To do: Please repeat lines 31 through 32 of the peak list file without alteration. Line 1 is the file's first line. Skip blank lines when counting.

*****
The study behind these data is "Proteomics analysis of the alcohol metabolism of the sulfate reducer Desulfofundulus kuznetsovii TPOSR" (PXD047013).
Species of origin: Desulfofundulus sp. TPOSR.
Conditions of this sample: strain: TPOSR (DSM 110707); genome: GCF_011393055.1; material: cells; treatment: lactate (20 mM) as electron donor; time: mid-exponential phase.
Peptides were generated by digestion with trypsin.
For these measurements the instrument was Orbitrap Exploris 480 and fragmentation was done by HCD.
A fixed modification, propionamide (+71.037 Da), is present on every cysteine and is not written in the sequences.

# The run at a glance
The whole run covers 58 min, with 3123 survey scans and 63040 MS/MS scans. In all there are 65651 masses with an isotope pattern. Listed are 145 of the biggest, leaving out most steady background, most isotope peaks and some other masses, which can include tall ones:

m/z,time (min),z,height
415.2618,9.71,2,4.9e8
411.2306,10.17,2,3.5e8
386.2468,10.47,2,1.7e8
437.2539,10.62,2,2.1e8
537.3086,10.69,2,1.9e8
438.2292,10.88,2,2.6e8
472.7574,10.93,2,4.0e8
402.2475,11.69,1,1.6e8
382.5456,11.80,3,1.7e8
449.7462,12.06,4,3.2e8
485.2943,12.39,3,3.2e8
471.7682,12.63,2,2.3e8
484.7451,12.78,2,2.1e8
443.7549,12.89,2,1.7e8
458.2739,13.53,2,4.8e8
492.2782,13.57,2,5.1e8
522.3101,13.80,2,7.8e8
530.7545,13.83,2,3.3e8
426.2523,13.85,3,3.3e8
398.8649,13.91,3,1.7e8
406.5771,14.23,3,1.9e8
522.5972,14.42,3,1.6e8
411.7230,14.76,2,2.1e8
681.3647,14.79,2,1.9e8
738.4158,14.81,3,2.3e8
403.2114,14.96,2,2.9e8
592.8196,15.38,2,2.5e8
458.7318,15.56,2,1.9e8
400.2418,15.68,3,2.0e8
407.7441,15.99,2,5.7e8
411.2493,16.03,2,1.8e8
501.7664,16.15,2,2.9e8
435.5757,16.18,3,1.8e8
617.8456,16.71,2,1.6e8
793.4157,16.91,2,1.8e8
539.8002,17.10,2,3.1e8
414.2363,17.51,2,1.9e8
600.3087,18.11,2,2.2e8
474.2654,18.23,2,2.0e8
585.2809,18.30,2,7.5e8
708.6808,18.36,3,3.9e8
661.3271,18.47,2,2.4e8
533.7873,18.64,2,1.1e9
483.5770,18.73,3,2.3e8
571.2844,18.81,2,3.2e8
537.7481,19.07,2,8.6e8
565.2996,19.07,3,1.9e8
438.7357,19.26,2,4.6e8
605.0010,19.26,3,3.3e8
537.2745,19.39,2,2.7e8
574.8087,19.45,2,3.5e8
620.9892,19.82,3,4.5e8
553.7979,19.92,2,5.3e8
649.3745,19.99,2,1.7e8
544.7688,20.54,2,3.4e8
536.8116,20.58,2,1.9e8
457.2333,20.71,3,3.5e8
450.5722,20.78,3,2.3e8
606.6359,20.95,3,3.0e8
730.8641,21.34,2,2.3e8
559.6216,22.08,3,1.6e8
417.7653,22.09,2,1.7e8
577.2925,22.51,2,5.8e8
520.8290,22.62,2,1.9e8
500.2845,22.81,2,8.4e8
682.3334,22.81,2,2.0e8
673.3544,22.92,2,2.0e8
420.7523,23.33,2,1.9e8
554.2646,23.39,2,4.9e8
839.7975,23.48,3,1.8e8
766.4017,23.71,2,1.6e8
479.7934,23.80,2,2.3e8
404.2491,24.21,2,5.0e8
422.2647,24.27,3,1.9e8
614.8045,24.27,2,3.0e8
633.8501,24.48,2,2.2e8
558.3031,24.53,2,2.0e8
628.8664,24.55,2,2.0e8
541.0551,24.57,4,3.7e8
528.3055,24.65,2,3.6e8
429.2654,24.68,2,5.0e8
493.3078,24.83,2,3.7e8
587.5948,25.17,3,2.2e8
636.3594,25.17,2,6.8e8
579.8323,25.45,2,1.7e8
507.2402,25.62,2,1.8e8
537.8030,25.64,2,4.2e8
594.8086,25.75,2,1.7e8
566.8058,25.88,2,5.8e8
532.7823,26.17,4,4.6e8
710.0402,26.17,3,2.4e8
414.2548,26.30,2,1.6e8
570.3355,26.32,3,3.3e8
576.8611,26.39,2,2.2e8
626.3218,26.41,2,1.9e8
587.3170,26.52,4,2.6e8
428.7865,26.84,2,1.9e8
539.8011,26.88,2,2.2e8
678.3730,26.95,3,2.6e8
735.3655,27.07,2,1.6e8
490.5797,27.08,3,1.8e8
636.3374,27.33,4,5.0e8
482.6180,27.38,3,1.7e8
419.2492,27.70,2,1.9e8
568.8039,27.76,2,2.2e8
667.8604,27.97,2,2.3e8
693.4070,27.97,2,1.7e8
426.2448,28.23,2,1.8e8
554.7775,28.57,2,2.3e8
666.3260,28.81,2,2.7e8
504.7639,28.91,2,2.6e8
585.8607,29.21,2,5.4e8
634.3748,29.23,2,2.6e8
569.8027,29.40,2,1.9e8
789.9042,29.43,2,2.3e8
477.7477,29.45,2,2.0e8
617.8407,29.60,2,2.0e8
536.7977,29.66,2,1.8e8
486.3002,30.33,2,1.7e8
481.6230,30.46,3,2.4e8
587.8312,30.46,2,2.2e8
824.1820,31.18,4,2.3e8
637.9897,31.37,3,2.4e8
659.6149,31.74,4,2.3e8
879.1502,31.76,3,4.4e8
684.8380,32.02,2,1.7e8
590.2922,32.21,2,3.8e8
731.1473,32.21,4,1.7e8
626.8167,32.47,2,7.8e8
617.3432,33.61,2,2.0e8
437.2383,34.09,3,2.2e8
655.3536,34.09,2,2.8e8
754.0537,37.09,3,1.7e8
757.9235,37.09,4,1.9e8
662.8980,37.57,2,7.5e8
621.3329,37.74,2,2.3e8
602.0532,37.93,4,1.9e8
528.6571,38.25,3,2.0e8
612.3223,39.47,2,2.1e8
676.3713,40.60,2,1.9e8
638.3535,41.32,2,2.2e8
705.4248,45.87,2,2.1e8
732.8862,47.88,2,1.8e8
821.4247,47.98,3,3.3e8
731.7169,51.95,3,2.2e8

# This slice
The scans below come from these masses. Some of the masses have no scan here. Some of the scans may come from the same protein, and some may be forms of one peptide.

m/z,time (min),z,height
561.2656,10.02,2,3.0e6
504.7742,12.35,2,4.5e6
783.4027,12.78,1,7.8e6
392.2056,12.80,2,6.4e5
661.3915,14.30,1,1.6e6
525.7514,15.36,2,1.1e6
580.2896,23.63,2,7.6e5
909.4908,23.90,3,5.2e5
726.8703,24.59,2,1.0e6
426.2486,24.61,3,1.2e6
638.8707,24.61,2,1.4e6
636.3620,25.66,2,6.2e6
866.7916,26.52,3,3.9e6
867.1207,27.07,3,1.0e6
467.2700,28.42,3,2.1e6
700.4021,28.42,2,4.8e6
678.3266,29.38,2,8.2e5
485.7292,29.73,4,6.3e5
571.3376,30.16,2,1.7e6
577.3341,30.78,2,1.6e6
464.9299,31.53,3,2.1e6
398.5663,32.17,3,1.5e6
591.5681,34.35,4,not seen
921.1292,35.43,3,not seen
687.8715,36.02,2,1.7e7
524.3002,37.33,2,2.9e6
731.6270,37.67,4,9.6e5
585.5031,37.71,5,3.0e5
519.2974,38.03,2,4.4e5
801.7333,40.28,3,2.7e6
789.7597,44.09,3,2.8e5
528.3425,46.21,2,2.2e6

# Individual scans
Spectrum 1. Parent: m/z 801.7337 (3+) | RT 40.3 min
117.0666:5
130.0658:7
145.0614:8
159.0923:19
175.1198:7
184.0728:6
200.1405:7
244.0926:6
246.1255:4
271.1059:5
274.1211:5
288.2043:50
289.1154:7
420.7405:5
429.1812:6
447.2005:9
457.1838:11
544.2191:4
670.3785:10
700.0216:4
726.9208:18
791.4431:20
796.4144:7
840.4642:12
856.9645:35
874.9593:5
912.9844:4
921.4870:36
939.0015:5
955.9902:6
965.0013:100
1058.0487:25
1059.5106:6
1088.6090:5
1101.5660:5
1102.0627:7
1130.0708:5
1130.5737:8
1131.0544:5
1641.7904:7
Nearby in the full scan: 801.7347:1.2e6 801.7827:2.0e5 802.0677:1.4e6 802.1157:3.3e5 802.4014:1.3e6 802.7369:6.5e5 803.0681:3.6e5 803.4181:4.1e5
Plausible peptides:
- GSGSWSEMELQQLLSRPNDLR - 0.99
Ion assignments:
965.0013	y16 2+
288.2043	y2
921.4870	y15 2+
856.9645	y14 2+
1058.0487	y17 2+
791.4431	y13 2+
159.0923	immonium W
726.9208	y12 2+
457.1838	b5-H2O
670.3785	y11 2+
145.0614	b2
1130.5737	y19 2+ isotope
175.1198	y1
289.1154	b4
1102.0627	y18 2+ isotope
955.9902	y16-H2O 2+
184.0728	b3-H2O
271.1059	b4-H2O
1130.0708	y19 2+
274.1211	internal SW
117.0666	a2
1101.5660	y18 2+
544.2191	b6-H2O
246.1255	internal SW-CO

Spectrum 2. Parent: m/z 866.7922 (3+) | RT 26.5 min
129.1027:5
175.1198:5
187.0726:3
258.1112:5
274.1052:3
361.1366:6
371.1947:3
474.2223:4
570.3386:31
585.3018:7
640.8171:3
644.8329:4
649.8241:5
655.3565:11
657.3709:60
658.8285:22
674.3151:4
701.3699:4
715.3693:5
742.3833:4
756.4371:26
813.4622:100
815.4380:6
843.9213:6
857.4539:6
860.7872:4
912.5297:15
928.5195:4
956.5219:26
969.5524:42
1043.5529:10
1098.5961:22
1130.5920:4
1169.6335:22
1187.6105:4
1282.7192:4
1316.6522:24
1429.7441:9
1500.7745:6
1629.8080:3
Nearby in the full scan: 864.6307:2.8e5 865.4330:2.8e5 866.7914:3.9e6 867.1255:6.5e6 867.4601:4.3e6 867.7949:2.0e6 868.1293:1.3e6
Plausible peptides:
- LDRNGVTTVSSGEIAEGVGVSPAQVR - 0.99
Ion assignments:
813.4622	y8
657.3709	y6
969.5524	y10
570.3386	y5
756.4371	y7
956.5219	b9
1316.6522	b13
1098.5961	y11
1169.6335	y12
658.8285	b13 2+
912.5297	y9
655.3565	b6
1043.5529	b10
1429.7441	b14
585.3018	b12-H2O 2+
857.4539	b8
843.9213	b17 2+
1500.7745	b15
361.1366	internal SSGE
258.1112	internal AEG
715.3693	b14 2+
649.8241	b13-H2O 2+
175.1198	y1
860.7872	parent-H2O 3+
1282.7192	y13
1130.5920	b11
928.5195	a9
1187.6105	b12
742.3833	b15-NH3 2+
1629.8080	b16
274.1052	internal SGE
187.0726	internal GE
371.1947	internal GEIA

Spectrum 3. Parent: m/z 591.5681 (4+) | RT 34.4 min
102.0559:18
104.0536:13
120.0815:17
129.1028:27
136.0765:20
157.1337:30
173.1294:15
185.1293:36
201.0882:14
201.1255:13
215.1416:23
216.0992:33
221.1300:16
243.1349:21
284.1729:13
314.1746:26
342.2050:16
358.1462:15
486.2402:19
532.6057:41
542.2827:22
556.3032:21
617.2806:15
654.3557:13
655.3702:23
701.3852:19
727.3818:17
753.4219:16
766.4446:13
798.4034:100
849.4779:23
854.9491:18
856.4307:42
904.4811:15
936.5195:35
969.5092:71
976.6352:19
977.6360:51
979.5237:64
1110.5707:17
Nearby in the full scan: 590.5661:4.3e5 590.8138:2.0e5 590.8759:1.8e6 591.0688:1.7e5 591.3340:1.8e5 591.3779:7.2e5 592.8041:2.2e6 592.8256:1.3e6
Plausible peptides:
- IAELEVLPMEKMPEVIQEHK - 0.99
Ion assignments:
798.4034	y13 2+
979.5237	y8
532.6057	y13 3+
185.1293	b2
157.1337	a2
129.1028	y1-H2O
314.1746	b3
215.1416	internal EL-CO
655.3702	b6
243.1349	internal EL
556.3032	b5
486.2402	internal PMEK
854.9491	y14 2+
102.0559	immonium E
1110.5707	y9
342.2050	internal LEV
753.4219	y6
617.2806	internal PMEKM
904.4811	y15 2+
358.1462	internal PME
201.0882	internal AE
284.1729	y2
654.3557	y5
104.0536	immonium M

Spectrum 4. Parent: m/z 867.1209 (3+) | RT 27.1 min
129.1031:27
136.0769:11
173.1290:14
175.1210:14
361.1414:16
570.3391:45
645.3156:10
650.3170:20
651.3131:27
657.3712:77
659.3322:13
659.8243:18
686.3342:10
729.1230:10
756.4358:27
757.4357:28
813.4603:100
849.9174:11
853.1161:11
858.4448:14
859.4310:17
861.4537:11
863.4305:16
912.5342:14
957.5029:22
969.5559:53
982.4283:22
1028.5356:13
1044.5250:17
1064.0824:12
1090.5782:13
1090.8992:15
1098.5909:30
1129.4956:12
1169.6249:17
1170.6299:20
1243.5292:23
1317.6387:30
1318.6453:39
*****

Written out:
522.5972,14.42,3,1.6e8
411.7230,14.76,2,2.1e8